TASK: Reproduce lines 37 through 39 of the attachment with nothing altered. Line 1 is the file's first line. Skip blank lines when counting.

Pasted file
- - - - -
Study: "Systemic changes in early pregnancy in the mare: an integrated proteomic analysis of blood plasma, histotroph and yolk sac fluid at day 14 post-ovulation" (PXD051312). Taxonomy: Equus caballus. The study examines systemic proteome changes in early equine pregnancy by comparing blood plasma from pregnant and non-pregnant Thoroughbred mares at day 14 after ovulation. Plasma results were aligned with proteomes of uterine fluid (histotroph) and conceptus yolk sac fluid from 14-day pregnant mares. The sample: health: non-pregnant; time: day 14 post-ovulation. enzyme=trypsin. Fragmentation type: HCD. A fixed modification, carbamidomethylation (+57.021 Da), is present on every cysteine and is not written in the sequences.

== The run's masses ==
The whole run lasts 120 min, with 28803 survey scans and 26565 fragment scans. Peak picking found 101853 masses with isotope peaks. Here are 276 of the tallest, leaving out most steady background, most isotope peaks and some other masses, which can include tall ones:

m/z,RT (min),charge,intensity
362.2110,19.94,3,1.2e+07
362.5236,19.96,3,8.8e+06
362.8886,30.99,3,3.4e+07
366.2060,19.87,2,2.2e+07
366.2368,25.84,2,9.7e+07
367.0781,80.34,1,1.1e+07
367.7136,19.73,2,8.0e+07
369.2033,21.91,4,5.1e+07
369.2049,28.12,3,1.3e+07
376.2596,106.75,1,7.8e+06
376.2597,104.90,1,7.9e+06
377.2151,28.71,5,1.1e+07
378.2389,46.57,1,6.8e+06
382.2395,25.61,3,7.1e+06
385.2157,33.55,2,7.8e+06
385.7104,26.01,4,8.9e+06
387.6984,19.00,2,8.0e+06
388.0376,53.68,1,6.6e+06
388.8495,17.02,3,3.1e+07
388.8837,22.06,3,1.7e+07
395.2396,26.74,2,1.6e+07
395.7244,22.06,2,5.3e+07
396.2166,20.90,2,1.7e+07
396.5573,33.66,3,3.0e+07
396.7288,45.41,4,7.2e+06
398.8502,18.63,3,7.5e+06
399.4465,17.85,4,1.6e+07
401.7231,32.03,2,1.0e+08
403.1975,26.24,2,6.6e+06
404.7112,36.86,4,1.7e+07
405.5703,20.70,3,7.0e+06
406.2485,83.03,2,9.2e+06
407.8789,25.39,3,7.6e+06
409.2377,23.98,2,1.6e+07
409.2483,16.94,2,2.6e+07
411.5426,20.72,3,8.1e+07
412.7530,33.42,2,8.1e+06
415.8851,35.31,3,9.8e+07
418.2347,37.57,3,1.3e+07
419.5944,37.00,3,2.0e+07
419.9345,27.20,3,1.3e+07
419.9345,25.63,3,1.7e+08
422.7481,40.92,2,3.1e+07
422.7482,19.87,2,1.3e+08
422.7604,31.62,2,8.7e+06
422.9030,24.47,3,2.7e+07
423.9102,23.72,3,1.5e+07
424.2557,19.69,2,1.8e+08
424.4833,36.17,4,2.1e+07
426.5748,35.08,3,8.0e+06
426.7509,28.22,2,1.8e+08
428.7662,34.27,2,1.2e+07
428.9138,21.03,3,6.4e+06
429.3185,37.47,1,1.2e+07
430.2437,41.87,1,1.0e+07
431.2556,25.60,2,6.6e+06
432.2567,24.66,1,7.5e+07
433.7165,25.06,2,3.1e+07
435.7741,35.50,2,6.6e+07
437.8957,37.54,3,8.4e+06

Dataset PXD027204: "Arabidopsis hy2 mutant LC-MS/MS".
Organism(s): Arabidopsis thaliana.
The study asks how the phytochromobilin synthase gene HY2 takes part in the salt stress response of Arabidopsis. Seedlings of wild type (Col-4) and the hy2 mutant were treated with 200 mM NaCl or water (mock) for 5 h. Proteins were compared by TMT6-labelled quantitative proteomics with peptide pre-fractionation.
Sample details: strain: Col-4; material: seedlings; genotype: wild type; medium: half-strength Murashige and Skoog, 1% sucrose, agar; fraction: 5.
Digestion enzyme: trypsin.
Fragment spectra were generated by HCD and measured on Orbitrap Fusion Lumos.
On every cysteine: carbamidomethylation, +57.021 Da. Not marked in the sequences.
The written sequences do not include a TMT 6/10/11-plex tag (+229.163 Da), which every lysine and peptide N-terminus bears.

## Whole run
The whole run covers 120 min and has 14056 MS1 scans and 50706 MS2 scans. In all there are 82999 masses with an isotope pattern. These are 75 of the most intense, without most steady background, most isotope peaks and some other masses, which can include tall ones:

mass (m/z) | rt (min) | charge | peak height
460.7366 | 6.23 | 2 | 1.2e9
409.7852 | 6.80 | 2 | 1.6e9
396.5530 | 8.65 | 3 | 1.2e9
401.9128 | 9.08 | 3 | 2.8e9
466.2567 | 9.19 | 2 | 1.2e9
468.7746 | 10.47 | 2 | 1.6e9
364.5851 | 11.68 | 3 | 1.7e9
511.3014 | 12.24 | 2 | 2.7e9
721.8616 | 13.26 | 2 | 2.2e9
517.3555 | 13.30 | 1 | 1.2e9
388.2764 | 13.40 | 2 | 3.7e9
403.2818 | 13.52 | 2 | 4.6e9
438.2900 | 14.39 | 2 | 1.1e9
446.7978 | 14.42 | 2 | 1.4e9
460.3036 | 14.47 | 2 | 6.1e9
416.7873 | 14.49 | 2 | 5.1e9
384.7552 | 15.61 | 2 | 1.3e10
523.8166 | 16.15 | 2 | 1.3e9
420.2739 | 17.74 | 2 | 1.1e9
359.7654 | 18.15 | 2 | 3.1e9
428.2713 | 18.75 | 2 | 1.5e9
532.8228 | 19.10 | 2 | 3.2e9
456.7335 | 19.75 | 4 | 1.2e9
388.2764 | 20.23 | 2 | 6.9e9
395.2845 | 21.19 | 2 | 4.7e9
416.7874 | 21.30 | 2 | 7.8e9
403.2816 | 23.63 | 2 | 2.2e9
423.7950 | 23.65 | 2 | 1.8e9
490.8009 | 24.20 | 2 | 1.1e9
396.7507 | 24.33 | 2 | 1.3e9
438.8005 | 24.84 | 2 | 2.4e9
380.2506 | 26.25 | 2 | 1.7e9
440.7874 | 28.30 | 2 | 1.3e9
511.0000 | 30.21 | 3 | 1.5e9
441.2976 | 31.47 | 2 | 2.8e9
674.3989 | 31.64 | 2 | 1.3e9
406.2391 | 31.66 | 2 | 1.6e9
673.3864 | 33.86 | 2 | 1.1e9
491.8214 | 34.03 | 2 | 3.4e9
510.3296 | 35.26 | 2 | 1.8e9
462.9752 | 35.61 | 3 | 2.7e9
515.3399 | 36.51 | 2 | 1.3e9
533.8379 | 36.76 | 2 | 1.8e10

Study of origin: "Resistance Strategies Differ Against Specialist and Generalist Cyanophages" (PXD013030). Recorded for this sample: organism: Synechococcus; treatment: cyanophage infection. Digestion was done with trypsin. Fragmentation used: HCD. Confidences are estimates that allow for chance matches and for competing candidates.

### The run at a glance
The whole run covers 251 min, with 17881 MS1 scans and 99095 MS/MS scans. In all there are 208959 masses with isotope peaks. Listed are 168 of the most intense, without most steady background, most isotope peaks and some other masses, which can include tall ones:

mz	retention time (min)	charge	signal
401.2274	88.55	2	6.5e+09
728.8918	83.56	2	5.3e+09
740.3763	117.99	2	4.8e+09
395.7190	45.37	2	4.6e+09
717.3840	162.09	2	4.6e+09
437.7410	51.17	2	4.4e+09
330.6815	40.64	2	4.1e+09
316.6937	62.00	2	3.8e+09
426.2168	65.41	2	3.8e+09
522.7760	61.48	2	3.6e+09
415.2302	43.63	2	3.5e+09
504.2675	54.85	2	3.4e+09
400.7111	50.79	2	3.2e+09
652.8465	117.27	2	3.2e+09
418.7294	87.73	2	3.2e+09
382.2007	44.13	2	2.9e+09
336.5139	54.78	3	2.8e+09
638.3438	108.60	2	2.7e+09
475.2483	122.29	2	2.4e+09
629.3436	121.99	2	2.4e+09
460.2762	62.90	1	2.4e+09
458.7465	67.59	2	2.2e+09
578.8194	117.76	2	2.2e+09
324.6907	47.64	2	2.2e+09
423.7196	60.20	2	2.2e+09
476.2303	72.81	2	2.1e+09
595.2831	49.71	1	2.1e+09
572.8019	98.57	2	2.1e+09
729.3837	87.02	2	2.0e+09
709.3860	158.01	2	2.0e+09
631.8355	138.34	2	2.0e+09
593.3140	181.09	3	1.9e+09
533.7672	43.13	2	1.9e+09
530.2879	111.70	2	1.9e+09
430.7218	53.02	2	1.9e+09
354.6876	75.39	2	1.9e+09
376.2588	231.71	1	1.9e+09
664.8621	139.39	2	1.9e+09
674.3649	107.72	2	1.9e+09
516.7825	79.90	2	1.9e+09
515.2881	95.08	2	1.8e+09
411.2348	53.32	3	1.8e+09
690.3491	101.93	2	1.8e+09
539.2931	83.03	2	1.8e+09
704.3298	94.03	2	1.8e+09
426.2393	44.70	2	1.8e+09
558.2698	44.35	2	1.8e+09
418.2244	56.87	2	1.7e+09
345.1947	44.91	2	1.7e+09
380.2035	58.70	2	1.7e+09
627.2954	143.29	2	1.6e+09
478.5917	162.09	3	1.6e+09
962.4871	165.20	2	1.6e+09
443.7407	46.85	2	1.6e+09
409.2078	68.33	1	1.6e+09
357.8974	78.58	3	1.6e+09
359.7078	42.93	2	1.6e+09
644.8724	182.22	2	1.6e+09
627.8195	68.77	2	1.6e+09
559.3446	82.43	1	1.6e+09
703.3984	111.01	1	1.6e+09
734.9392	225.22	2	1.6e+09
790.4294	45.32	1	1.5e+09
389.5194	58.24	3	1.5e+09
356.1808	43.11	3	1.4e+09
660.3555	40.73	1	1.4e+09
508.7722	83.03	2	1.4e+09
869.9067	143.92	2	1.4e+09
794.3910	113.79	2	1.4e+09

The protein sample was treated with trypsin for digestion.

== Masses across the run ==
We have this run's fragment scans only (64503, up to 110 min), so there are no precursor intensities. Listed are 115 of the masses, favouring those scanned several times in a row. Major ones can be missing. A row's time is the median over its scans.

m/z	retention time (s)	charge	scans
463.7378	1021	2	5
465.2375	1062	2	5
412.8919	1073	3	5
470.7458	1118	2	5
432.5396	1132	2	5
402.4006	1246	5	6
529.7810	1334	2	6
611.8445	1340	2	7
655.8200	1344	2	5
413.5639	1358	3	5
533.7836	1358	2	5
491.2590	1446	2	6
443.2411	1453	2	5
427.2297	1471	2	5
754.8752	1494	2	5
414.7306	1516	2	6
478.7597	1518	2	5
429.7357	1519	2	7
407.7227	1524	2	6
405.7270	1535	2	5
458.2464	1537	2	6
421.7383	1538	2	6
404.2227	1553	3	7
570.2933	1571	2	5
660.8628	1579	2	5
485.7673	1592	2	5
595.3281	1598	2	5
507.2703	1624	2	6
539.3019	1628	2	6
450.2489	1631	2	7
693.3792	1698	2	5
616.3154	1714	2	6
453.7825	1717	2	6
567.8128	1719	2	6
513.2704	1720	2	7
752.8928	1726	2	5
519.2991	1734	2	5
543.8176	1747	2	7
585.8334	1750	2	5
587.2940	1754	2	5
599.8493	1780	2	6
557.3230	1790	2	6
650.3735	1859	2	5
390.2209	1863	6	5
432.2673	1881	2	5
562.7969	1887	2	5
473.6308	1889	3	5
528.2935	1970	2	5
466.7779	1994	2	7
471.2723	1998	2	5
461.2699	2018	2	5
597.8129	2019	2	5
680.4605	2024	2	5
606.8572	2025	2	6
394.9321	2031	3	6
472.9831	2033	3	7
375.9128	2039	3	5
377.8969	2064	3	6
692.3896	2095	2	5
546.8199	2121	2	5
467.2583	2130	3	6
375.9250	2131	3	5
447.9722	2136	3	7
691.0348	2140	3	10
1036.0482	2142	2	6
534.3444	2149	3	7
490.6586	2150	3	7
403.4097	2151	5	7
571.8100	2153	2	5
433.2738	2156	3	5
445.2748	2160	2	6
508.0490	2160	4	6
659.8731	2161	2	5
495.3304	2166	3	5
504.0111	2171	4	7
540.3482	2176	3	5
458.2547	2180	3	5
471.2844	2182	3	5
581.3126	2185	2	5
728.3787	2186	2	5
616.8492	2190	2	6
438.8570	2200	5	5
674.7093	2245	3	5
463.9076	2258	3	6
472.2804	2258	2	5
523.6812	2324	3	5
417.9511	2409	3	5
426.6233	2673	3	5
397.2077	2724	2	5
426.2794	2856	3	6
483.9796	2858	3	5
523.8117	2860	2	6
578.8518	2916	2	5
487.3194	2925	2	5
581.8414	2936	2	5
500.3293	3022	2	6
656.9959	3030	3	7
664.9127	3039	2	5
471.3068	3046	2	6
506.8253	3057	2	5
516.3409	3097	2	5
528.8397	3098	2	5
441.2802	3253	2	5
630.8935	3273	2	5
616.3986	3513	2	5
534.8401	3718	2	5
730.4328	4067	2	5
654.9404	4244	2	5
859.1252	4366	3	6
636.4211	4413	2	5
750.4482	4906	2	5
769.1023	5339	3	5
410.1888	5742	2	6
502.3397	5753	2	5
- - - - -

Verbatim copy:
407.8789,25.39,3,7.6e+06
409.2377,23.98,2,1.6e+07
409.2483,16.94,2,2.6e+07